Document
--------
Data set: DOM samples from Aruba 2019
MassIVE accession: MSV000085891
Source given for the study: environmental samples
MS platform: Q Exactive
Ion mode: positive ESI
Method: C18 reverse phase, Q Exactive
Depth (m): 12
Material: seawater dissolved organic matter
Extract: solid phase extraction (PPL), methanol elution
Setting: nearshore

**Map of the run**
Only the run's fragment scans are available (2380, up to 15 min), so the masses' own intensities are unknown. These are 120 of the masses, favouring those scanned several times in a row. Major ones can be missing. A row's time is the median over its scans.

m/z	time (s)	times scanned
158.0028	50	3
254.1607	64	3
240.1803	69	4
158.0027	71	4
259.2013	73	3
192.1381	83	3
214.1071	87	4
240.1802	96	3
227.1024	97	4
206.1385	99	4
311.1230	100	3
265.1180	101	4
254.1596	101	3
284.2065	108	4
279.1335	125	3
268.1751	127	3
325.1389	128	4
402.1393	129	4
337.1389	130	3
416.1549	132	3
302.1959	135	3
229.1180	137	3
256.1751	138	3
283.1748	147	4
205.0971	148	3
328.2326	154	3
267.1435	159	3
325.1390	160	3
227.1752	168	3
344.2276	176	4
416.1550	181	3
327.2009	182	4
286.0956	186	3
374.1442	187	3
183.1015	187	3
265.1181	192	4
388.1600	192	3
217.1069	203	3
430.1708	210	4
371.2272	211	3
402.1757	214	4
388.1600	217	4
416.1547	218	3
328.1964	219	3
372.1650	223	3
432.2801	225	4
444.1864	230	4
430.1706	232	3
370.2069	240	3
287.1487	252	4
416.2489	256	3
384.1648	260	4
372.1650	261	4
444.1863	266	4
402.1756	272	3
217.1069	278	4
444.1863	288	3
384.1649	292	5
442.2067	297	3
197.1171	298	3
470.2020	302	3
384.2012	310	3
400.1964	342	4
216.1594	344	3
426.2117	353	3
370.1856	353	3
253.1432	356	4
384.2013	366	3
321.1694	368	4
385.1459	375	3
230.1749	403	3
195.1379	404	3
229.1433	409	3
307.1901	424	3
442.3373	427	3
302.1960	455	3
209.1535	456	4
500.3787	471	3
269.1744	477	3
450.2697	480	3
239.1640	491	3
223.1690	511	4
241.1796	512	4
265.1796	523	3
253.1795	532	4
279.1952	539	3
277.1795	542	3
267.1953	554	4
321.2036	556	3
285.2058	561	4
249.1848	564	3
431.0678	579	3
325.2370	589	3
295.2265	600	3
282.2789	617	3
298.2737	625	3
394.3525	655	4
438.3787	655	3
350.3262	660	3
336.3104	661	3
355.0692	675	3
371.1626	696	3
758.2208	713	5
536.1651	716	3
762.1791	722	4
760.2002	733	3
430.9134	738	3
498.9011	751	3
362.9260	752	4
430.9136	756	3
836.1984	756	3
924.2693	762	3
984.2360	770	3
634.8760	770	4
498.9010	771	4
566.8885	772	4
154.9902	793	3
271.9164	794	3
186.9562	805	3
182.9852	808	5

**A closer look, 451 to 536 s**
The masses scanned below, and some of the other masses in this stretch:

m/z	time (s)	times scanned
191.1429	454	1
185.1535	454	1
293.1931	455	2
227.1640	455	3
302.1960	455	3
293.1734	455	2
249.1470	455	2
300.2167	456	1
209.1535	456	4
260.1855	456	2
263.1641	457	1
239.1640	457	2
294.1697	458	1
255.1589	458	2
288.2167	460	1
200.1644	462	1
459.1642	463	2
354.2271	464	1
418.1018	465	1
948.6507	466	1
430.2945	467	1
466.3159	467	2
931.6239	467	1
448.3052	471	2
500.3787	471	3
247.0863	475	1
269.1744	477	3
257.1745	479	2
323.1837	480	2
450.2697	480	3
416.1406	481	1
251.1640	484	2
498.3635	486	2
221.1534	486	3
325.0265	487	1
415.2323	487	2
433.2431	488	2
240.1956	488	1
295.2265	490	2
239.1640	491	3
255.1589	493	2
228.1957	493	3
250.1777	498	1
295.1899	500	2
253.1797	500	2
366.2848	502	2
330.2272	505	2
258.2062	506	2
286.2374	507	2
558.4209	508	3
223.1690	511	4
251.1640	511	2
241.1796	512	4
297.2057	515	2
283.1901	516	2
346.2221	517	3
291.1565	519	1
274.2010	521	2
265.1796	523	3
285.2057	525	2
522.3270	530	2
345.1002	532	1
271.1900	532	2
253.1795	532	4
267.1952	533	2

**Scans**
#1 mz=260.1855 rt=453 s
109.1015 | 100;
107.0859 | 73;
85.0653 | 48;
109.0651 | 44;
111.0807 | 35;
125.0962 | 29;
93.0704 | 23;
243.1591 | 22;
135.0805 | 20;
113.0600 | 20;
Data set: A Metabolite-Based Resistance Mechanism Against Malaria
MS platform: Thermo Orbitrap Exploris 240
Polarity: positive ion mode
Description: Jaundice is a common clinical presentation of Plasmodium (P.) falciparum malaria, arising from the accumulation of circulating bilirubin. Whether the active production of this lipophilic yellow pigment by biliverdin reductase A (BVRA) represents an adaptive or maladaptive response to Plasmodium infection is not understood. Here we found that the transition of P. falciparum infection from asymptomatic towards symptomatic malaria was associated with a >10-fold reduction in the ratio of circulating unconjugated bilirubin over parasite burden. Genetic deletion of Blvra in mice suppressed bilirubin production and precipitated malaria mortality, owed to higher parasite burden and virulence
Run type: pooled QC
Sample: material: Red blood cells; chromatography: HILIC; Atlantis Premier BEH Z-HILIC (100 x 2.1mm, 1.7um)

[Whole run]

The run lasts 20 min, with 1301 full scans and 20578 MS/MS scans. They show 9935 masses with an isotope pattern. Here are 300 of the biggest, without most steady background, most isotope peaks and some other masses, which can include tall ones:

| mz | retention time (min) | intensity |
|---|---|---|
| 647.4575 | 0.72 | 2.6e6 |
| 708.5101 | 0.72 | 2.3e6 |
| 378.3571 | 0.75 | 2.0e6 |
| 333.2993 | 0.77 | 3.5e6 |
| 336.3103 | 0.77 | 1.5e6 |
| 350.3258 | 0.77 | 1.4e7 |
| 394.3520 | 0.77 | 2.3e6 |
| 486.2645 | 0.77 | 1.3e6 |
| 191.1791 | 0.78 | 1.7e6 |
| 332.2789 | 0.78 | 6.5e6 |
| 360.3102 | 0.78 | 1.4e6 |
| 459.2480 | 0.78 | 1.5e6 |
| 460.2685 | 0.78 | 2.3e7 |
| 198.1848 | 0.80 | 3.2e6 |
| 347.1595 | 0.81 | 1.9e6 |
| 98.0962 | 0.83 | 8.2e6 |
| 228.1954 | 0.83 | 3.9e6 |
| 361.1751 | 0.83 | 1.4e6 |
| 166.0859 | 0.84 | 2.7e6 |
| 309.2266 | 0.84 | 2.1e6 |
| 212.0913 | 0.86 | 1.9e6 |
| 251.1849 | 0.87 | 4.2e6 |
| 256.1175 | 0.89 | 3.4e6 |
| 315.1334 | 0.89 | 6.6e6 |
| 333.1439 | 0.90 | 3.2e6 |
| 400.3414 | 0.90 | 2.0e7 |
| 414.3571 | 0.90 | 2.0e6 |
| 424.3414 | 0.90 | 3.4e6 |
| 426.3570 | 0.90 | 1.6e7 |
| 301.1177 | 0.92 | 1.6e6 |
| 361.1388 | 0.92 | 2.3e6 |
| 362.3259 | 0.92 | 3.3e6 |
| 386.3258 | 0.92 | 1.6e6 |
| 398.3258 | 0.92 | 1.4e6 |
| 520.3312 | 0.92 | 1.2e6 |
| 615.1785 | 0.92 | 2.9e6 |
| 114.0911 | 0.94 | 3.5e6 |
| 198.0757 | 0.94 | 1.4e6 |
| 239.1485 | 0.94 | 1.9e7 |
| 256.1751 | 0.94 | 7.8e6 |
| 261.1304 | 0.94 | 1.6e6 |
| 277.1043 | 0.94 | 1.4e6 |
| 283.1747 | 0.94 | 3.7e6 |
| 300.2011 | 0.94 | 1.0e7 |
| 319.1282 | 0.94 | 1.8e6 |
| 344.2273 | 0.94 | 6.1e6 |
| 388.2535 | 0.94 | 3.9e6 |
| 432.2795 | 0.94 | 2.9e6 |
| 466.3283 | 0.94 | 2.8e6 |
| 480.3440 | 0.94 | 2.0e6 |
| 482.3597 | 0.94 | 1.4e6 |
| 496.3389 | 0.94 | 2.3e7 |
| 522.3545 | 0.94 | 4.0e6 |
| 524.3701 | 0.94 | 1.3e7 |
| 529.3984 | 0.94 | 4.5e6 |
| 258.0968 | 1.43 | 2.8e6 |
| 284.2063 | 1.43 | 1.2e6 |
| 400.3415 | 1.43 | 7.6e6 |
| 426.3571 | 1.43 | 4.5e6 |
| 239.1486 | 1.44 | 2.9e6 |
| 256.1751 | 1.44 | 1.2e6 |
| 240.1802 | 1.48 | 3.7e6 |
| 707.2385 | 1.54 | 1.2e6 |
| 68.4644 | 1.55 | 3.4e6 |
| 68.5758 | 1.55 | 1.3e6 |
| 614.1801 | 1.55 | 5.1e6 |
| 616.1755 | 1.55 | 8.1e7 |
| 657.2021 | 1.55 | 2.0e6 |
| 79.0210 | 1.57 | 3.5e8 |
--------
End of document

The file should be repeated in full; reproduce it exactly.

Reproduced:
Data set: DOM samples from Aruba 2019
MassIVE accession: MSV000085891
Source given for the study: environmental samples
MS platform: Q Exactive
Ion mode: positive ESI
Method: C18 reverse phase, Q Exactive
Depth (m): 12
Material: seawater dissolved organic matter
Extract: solid phase extraction (PPL), methanol elution
Setting: nearshore

**Map of the run**
Only the run's fragment scans are available (2380, up to 15 min), so the masses' own intensities are unknown. These are 120 of the masses, favouring those scanned several times in a row. Major ones can be missing. A row's time is the median over its scans.

m/z	time (s)	times scanned
158.0028	50	3
254.1607	64	3
240.1803	69	4
158.0027	71	4
259.2013	73	3
192.1381	83	3
214.1071	87	4
240.1802	96	3
227.1024	97	4
206.1385	99	4
311.1230	100	3
265.1180	101	4
254.1596	101	3
284.2065	108	4
279.1335	125	3
268.1751	127	3
325.1389	128	4
402.1393	129	4
337.1389	130	3
416.1549	132	3
302.1959	135	3
229.1180	137	3
256.1751	138	3
283.1748	147	4
205.0971	148	3
328.2326	154	3
267.1435	159	3
325.1390	160	3
227.1752	168	3
344.2276	176	4
416.1550	181	3
327.2009	182	4
286.0956	186	3
374.1442	187	3
183.1015	187	3
265.1181	192	4
388.1600	192	3
217.1069	203	3
430.1708	210	4
371.2272	211	3
402.1757	214	4
388.1600	217	4
416.1547	218	3
328.1964	219	3
372.1650	223	3
432.2801	225	4
444.1864	230	4
430.1706	232	3
370.2069	240	3
287.1487	252	4
416.2489	256	3
384.1648	260	4
372.1650	261	4
444.1863	266	4
402.1756	272	3
217.1069	278	4
444.1863	288	3
384.1649	292	5
442.2067	297	3
197.1171	298	3
470.2020	302	3
384.2012	310	3
400.1964	342	4
216.1594	344	3
426.2117	353	3
370.1856	353	3
253.1432	356	4
384.2013	366	3
321.1694	368	4
385.1459	375	3
230.1749	403	3
195.1379	404	3
229.1433	409	3
307.1901	424	3
442.3373	427	3
302.1960	455	3
209.1535	456	4
500.3787	471	3
269.1744	477	3
450.2697	480	3
239.1640	491	3
223.1690	511	4
241.1796	512	4
265.1796	523	3
253.1795	532	4
279.1952	539	3
277.1795	542	3
267.1953	554	4
321.2036	556	3
285.2058	561	4
249.1848	564	3
431.0678	579	3
325.2370	589	3
295.2265	600	3
282.2789	617	3
298.2737	625	3
394.3525	655	4
438.3787	655	3
350.3262	660	3
336.3104	661	3
355.0692	675	3
371.1626	696	3
758.2208	713	5
536.1651	716	3
762.1791	722	4
760.2002	733	3
430.9134	738	3
498.9011	751	3
362.9260	752	4
430.9136	756	3
836.1984	756	3
924.2693	762	3
984.2360	770	3
634.8760	770	4
498.9010	771	4
566.8885	772	4
154.9902	793	3
271.9164	794	3
186.9562	805	3
182.9852	808	5

**A closer look, 451 to 536 s**
The masses scanned below, and some of the other masses in this stretch:

m/z	time (s)	times scanned
191.1429	454	1
185.1535	454	1
293.1931	455	2
227.1640	455	3
302.1960	455	3
293.1734	455	2
249.1470	455	2
300.2167	456	1
209.1535	456	4
260.1855	456	2
263.1641	457	1
239.1640	457	2
294.1697	458	1
255.1589	458	2
288.2167	460	1
200.1644	462	1
459.1642	463	2
354.2271	464	1
418.1018	465	1
948.6507	466	1
430.2945	467	1
466.3159	467	2
931.6239	467	1
448.3052	471	2
500.3787	471	3
247.0863	475	1
269.1744	477	3
257.1745	479	2
323.1837	480	2
450.2697	480	3
416.1406	481	1
251.1640	484	2
498.3635	486	2
221.1534	486	3
325.0265	487	1
415.2323	487	2
433.2431	488	2
240.1956	488	1
295.2265	490	2
239.1640	491	3
255.1589	493	2
228.1957	493	3
250.1777	498	1
295.1899	500	2
253.1797	500	2
366.2848	502	2
330.2272	505	2
258.2062	506	2
286.2374	507	2
558.4209	508	3
223.1690	511	4
251.1640	511	2
241.1796	512	4
297.2057	515	2
283.1901	516	2
346.2221	517	3
291.1565	519	1
274.2010	521	2
265.1796	523	3
285.2057	525	2
522.3270	530	2
345.1002	532	1
271.1900	532	2
253.1795	532	4
267.1952	533	2

**Scans**
#1 mz=260.1855 rt=453 s
109.1015 | 100;
107.0859 | 73;
85.0653 | 48;
109.0651 | 44;
111.0807 | 35;
125.0962 | 29;
93.0704 | 23;
243.1591 | 22;
135.0805 | 20;
113.0600 | 20;
Data set: A Metabolite-Based Resistance Mechanism Against Malaria
MS platform: Thermo Orbitrap Exploris 240
Polarity: positive ion mode
Description: Jaundice is a common clinical presentation of Plasmodium (P.) falciparum malaria, arising from the accumulation of circulating bilirubin. Whether the active production of this lipophilic yellow pigment by biliverdin reductase A (BVRA) represents an adaptive or maladaptive response to Plasmodium infection is not understood. Here we found that the transition of P. falciparum infection from asymptomatic towards symptomatic malaria was associated with a >10-fold reduction in the ratio of circulating unconjugated bilirubin over parasite burden. Genetic deletion of Blvra in mice suppressed bilirubin production and precipitated malaria mortality, owed to higher parasite burden and virulence
Run type: pooled QC
Sample: material: Red blood cells; chromatography: HILIC; Atlantis Premier BEH Z-HILIC (100 x 2.1mm, 1.7um)

[Whole run]

The run lasts 20 min, with 1301 full scans and 20578 MS/MS scans. They show 9935 masses with an isotope pattern. Here are 300 of the biggest, without most steady background, most isotope peaks and some other masses, which can include tall ones:

| mz | retention time (min) | intensity |
|---|---|---|
| 647.4575 | 0.72 | 2.6e6 |
| 708.5101 | 0.72 | 2.3e6 |
| 378.3571 | 0.75 | 2.0e6 |
| 333.2993 | 0.77 | 3.5e6 |
| 336.3103 | 0.77 | 1.5e6 |
| 350.3258 | 0.77 | 1.4e7 |
| 394.3520 | 0.77 | 2.3e6 |
| 486.2645 | 0.77 | 1.3e6 |
| 191.1791 | 0.78 | 1.7e6 |
| 332.2789 | 0.78 | 6.5e6 |
| 360.3102 | 0.78 | 1.4e6 |
| 459.2480 | 0.78 | 1.5e6 |
| 460.2685 | 0.78 | 2.3e7 |
| 198.1848 | 0.80 | 3.2e6 |
| 347.1595 | 0.81 | 1.9e6 |
| 98.0962 | 0.83 | 8.2e6 |
| 228.1954 | 0.83 | 3.9e6 |
| 361.1751 | 0.83 | 1.4e6 |
| 166.0859 | 0.84 | 2.7e6 |
| 309.2266 | 0.84 | 2.1e6 |
| 212.0913 | 0.86 | 1.9e6 |
| 251.1849 | 0.87 | 4.2e6 |
| 256.1175 | 0.89 | 3.4e6 |
| 315.1334 | 0.89 | 6.6e6 |
| 333.1439 | 0.90 | 3.2e6 |
| 400.3414 | 0.90 | 2.0e7 |
| 414.3571 | 0.90 | 2.0e6 |
| 424.3414 | 0.90 | 3.4e6 |
| 426.3570 | 0.90 | 1.6e7 |
| 301.1177 | 0.92 | 1.6e6 |
| 361.1388 | 0.92 | 2.3e6 |
| 362.3259 | 0.92 | 3.3e6 |
| 386.3258 | 0.92 | 1.6e6 |
| 398.3258 | 0.92 | 1.4e6 |
| 520.3312 | 0.92 | 1.2e6 |
| 615.1785 | 0.92 | 2.9e6 |
| 114.0911 | 0.94 | 3.5e6 |
| 198.0757 | 0.94 | 1.4e6 |
| 239.1485 | 0.94 | 1.9e7 |
| 256.1751 | 0.94 | 7.8e6 |
| 261.1304 | 0.94 | 1.6e6 |
| 277.1043 | 0.94 | 1.4e6 |
| 283.1747 | 0.94 | 3.7e6 |
| 300.2011 | 0.94 | 1.0e7 |
| 319.1282 | 0.94 | 1.8e6 |
| 344.2273 | 0.94 | 6.1e6 |
| 388.2535 | 0.94 | 3.9e6 |
| 432.2795 | 0.94 | 2.9e6 |
| 466.3283 | 0.94 | 2.8e6 |
| 480.3440 | 0.94 | 2.0e6 |
| 482.3597 | 0.94 | 1.4e6 |
| 496.3389 | 0.94 | 2.3e7 |
| 522.3545 | 0.94 | 4.0e6 |
| 524.3701 | 0.94 | 1.3e7 |
| 529.3984 | 0.94 | 4.5e6 |
| 258.0968 | 1.43 | 2.8e6 |
| 284.2063 | 1.43 | 1.2e6 |
| 400.3415 | 1.43 | 7.6e6 |
| 426.3571 | 1.43 | 4.5e6 |
| 239.1486 | 1.44 | 2.9e6 |
| 256.1751 | 1.44 | 1.2e6 |
| 240.1802 | 1.48 | 3.7e6 |
| 707.2385 | 1.54 | 1.2e6 |
| 68.4644 | 1.55 | 3.4e6 |
| 68.5758 | 1.55 | 1.3e6 |
| 614.1801 | 1.55 | 5.1e6 |
| 616.1755 | 1.55 | 8.1e7 |
| 657.2021 | 1.55 | 2.0e6 |
| 79.0210 | 1.57 | 3.5e8 |